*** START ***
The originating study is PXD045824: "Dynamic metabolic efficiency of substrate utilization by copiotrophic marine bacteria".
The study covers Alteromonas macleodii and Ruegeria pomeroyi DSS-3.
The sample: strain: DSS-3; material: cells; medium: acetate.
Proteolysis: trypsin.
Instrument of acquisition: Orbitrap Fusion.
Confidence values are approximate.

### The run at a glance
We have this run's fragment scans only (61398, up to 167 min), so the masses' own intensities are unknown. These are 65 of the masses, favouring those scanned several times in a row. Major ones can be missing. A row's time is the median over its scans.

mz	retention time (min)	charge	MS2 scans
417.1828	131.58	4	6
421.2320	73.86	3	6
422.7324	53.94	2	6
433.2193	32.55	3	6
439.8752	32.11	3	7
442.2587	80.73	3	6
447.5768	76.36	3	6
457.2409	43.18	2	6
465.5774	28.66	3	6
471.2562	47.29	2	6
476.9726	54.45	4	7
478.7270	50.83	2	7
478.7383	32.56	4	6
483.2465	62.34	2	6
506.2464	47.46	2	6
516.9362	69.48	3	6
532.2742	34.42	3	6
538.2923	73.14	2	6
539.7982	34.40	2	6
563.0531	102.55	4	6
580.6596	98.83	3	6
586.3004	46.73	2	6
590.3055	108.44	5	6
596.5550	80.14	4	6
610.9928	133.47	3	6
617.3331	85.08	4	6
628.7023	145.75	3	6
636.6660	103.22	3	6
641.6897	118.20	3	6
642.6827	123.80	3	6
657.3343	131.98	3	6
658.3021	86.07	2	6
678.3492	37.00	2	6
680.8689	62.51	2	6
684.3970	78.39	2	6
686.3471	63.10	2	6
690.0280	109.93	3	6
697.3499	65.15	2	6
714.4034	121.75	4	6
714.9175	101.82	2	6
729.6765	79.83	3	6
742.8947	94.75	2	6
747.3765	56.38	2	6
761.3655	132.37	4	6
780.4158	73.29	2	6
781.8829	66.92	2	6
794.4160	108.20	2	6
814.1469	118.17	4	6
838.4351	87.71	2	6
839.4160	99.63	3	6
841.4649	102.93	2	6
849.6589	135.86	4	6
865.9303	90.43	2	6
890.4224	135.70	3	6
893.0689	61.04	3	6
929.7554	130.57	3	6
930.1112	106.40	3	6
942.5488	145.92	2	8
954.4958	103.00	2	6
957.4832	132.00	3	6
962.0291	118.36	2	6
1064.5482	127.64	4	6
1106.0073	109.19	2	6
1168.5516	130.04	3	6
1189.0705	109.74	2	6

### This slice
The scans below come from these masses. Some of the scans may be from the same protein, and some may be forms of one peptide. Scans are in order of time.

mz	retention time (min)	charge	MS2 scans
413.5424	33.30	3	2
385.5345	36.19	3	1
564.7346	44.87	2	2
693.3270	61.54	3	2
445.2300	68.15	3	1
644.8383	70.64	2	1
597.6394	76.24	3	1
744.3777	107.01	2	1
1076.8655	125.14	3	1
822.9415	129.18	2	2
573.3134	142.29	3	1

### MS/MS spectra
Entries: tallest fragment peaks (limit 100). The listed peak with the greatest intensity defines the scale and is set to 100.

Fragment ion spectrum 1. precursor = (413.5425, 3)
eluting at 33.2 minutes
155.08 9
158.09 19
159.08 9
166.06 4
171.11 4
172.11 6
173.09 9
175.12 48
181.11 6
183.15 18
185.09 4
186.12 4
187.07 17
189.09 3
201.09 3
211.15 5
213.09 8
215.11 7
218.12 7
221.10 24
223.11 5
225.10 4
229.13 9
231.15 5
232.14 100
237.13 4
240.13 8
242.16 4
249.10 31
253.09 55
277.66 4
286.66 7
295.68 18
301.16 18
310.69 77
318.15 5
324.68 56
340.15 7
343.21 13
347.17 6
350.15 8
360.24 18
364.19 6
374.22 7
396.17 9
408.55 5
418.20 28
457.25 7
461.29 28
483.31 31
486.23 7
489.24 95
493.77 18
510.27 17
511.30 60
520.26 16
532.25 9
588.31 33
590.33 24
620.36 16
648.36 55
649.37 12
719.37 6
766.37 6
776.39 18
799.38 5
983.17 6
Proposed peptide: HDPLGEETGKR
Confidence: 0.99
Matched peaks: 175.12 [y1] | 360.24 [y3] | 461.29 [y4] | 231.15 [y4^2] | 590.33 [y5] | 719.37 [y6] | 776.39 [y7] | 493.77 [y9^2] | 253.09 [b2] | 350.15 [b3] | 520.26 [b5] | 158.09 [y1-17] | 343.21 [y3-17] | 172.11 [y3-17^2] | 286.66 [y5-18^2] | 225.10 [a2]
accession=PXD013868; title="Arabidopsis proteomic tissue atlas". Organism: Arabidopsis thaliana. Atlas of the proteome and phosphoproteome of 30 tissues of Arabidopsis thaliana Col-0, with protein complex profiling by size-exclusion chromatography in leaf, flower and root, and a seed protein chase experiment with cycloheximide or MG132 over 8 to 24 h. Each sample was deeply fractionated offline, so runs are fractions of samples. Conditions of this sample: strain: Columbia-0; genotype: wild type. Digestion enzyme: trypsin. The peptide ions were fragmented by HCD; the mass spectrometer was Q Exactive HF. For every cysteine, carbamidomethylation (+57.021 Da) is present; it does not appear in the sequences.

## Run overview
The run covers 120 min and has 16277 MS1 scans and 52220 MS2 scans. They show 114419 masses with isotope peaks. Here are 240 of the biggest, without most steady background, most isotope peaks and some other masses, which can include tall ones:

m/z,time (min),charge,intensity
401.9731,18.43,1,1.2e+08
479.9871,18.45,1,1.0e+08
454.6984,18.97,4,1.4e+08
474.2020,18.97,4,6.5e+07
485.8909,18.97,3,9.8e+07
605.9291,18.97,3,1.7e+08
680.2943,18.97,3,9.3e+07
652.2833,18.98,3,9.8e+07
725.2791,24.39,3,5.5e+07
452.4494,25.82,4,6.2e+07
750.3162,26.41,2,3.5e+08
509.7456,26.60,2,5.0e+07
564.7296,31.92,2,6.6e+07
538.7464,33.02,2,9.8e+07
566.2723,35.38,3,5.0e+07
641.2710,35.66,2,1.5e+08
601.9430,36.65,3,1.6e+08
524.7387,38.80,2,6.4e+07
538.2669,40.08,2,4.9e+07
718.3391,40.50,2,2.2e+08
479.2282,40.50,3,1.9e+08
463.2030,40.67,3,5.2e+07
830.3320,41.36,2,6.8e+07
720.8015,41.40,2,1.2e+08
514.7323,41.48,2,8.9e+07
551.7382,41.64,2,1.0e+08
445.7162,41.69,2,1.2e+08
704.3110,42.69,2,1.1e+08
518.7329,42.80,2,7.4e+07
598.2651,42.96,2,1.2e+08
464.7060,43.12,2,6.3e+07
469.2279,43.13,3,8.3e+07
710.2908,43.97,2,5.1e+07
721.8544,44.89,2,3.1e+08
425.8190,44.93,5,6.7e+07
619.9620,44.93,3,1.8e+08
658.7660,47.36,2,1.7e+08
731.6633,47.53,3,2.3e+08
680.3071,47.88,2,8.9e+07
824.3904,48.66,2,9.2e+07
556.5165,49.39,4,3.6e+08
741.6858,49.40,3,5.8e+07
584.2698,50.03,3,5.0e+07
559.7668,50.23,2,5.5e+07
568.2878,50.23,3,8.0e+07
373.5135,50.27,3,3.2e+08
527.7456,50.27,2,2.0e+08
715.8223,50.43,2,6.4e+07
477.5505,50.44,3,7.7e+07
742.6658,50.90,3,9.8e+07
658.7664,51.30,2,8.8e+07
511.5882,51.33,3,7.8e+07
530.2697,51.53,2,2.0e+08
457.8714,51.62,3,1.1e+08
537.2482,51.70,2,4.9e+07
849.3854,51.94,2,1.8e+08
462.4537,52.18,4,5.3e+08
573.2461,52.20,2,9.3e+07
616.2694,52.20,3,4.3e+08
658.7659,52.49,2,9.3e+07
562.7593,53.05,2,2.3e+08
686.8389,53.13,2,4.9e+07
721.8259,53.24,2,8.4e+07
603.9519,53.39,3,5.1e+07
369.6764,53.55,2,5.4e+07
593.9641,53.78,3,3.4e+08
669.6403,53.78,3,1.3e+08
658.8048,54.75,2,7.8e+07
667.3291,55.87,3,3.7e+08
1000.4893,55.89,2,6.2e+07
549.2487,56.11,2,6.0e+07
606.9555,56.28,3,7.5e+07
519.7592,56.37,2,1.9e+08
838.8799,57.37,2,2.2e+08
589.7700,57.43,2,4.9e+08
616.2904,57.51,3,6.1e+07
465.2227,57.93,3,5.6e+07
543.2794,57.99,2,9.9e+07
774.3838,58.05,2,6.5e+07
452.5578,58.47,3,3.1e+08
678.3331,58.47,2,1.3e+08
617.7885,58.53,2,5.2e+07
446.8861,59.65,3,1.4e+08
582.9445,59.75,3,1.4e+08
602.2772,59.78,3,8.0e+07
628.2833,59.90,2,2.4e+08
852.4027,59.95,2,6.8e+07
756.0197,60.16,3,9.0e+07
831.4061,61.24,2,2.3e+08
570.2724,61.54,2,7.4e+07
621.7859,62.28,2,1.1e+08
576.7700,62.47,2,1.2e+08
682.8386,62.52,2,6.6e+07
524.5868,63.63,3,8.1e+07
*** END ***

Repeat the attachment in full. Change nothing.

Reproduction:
The originating study is PXD045824: "Dynamic metabolic efficiency of substrate utilization by copiotrophic marine bacteria".
The study covers Alteromonas macleodii and Ruegeria pomeroyi DSS-3.
The sample: strain: DSS-3; material: cells; medium: acetate.
Proteolysis: trypsin.
Instrument of acquisition: Orbitrap Fusion.
Confidence values are approximate.

### The run at a glance
We have this run's fragment scans only (61398, up to 167 min), so the masses' own intensities are unknown. These are 65 of the masses, favouring those scanned several times in a row. Major ones can be missing. A row's time is the median over its scans.

mz	retention time (min)	charge	MS2 scans
417.1828	131.58	4	6
421.2320	73.86	3	6
422.7324	53.94	2	6
433.2193	32.55	3	6
439.8752	32.11	3	7
442.2587	80.73	3	6
447.5768	76.36	3	6
457.2409	43.18	2	6
465.5774	28.66	3	6
471.2562	47.29	2	6
476.9726	54.45	4	7
478.7270	50.83	2	7
478.7383	32.56	4	6
483.2465	62.34	2	6
506.2464	47.46	2	6
516.9362	69.48	3	6
532.2742	34.42	3	6
538.2923	73.14	2	6
539.7982	34.40	2	6
563.0531	102.55	4	6
580.6596	98.83	3	6
586.3004	46.73	2	6
590.3055	108.44	5	6
596.5550	80.14	4	6
610.9928	133.47	3	6
617.3331	85.08	4	6
628.7023	145.75	3	6
636.6660	103.22	3	6
641.6897	118.20	3	6
642.6827	123.80	3	6
657.3343	131.98	3	6
658.3021	86.07	2	6
678.3492	37.00	2	6
680.8689	62.51	2	6
684.3970	78.39	2	6
686.3471	63.10	2	6
690.0280	109.93	3	6
697.3499	65.15	2	6
714.4034	121.75	4	6
714.9175	101.82	2	6
729.6765	79.83	3	6
742.8947	94.75	2	6
747.3765	56.38	2	6
761.3655	132.37	4	6
780.4158	73.29	2	6
781.8829	66.92	2	6
794.4160	108.20	2	6
814.1469	118.17	4	6
838.4351	87.71	2	6
839.4160	99.63	3	6
841.4649	102.93	2	6
849.6589	135.86	4	6
865.9303	90.43	2	6
890.4224	135.70	3	6
893.0689	61.04	3	6
929.7554	130.57	3	6
930.1112	106.40	3	6
942.5488	145.92	2	8
954.4958	103.00	2	6
957.4832	132.00	3	6
962.0291	118.36	2	6
1064.5482	127.64	4	6
1106.0073	109.19	2	6
1168.5516	130.04	3	6
1189.0705	109.74	2	6

### This slice
The scans below come from these masses. Some of the scans may be from the same protein, and some may be forms of one peptide. Scans are in order of time.

mz	retention time (min)	charge	MS2 scans
413.5424	33.30	3	2
385.5345	36.19	3	1
564.7346	44.87	2	2
693.3270	61.54	3	2
445.2300	68.15	3	1
644.8383	70.64	2	1
597.6394	76.24	3	1
744.3777	107.01	2	1
1076.8655	125.14	3	1
822.9415	129.18	2	2
573.3134	142.29	3	1

### MS/MS spectra
Entries: tallest fragment peaks (limit 100). The listed peak with the greatest intensity defines the scale and is set to 100.

Fragment ion spectrum 1. precursor = (413.5425, 3)
eluting at 33.2 minutes
155.08 9
158.09 19
159.08 9
166.06 4
171.11 4
172.11 6
173.09 9
175.12 48
181.11 6
183.15 18
185.09 4
186.12 4
187.07 17
189.09 3
201.09 3
211.15 5
213.09 8
215.11 7
218.12 7
221.10 24
223.11 5
225.10 4
229.13 9
231.15 5
232.14 100
237.13 4
240.13 8
242.16 4
249.10 31
253.09 55
277.66 4
286.66 7
295.68 18
301.16 18
310.69 77
318.15 5
324.68 56
340.15 7
343.21 13
347.17 6
350.15 8
360.24 18
364.19 6
374.22 7
396.17 9
408.55 5
418.20 28
457.25 7
461.29 28
483.31 31
486.23 7
489.24 95
493.77 18
510.27 17
511.30 60
520.26 16
532.25 9
588.31 33
590.33 24
620.36 16
648.36 55
649.37 12
719.37 6
766.37 6
776.39 18
799.38 5
983.17 6
Proposed peptide: HDPLGEETGKR
Confidence: 0.99
Matched peaks: 175.12 [y1] | 360.24 [y3] | 461.29 [y4] | 231.15 [y4^2] | 590.33 [y5] | 719.37 [y6] | 776.39 [y7] | 493.77 [y9^2] | 253.09 [b2] | 350.15 [b3] | 520.26 [b5] | 158.09 [y1-17] | 343.21 [y3-17] | 172.11 [y3-17^2] | 286.66 [y5-18^2] | 225.10 [a2]
accession=PXD013868; title="Arabidopsis proteomic tissue atlas". Organism: Arabidopsis thaliana. Atlas of the proteome and phosphoproteome of 30 tissues of Arabidopsis thaliana Col-0, with protein complex profiling by size-exclusion chromatography in leaf, flower and root, and a seed protein chase experiment with cycloheximide or MG132 over 8 to 24 h. Each sample was deeply fractionated offline, so runs are fractions of samples. Conditions of this sample: strain: Columbia-0; genotype: wild type. Digestion enzyme: trypsin. The peptide ions were fragmented by HCD; the mass spectrometer was Q Exactive HF. For every cysteine, carbamidomethylation (+57.021 Da) is present; it does not appear in the sequences.

## Run overview
The run covers 120 min and has 16277 MS1 scans and 52220 MS2 scans. They show 114419 masses with isotope peaks. Here are 240 of the biggest, without most steady background, most isotope peaks and some other masses, which can include tall ones:

m/z,time (min),charge,intensity
401.9731,18.43,1,1.2e+08
479.9871,18.45,1,1.0e+08
454.6984,18.97,4,1.4e+08
474.2020,18.97,4,6.5e+07
485.8909,18.97,3,9.8e+07
605.9291,18.97,3,1.7e+08
680.2943,18.97,3,9.3e+07
652.2833,18.98,3,9.8e+07
725.2791,24.39,3,5.5e+07
452.4494,25.82,4,6.2e+07
750.3162,26.41,2,3.5e+08
509.7456,26.60,2,5.0e+07
564.7296,31.92,2,6.6e+07
538.7464,33.02,2,9.8e+07
566.2723,35.38,3,5.0e+07
641.2710,35.66,2,1.5e+08
601.9430,36.65,3,1.6e+08
524.7387,38.80,2,6.4e+07
538.2669,40.08,2,4.9e+07
718.3391,40.50,2,2.2e+08
479.2282,40.50,3,1.9e+08
463.2030,40.67,3,5.2e+07
830.3320,41.36,2,6.8e+07
720.8015,41.40,2,1.2e+08
514.7323,41.48,2,8.9e+07
551.7382,41.64,2,1.0e+08
445.7162,41.69,2,1.2e+08
704.3110,42.69,2,1.1e+08
518.7329,42.80,2,7.4e+07
598.2651,42.96,2,1.2e+08
464.7060,43.12,2,6.3e+07
469.2279,43.13,3,8.3e+07
710.2908,43.97,2,5.1e+07
721.8544,44.89,2,3.1e+08
425.8190,44.93,5,6.7e+07
619.9620,44.93,3,1.8e+08
658.7660,47.36,2,1.7e+08
731.6633,47.53,3,2.3e+08
680.3071,47.88,2,8.9e+07
824.3904,48.66,2,9.2e+07
556.5165,49.39,4,3.6e+08
741.6858,49.40,3,5.8e+07
584.2698,50.03,3,5.0e+07
559.7668,50.23,2,5.5e+07
568.2878,50.23,3,8.0e+07
373.5135,50.27,3,3.2e+08
527.7456,50.27,2,2.0e+08
715.8223,50.43,2,6.4e+07
477.5505,50.44,3,7.7e+07
742.6658,50.90,3,9.8e+07
658.7664,51.30,2,8.8e+07
511.5882,51.33,3,7.8e+07
530.2697,51.53,2,2.0e+08
457.8714,51.62,3,1.1e+08
537.2482,51.70,2,4.9e+07
849.3854,51.94,2,1.8e+08
462.4537,52.18,4,5.3e+08
573.2461,52.20,2,9.3e+07
616.2694,52.20,3,4.3e+08
658.7659,52.49,2,9.3e+07
562.7593,53.05,2,2.3e+08
686.8389,53.13,2,4.9e+07
721.8259,53.24,2,8.4e+07
603.9519,53.39,3,5.1e+07
369.6764,53.55,2,5.4e+07
593.9641,53.78,3,3.4e+08
669.6403,53.78,3,1.3e+08
658.8048,54.75,2,7.8e+07
667.3291,55.87,3,3.7e+08
1000.4893,55.89,2,6.2e+07
549.2487,56.11,2,6.0e+07
606.9555,56.28,3,7.5e+07
519.7592,56.37,2,1.9e+08
838.8799,57.37,2,2.2e+08
589.7700,57.43,2,4.9e+08
616.2904,57.51,3,6.1e+07
465.2227,57.93,3,5.6e+07
543.2794,57.99,2,9.9e+07
774.3838,58.05,2,6.5e+07
452.5578,58.47,3,3.1e+08
678.3331,58.47,2,1.3e+08
617.7885,58.53,2,5.2e+07
446.8861,59.65,3,1.4e+08
582.9445,59.75,3,1.4e+08
602.2772,59.78,3,8.0e+07
628.2833,59.90,2,2.4e+08
852.4027,59.95,2,6.8e+07
756.0197,60.16,3,9.0e+07
831.4061,61.24,2,2.3e+08
570.2724,61.54,2,7.4e+07
621.7859,62.28,2,1.1e+08
576.7700,62.47,2,1.2e+08
682.8386,62.52,2,6.6e+07
524.5868,63.63,3,8.1e+07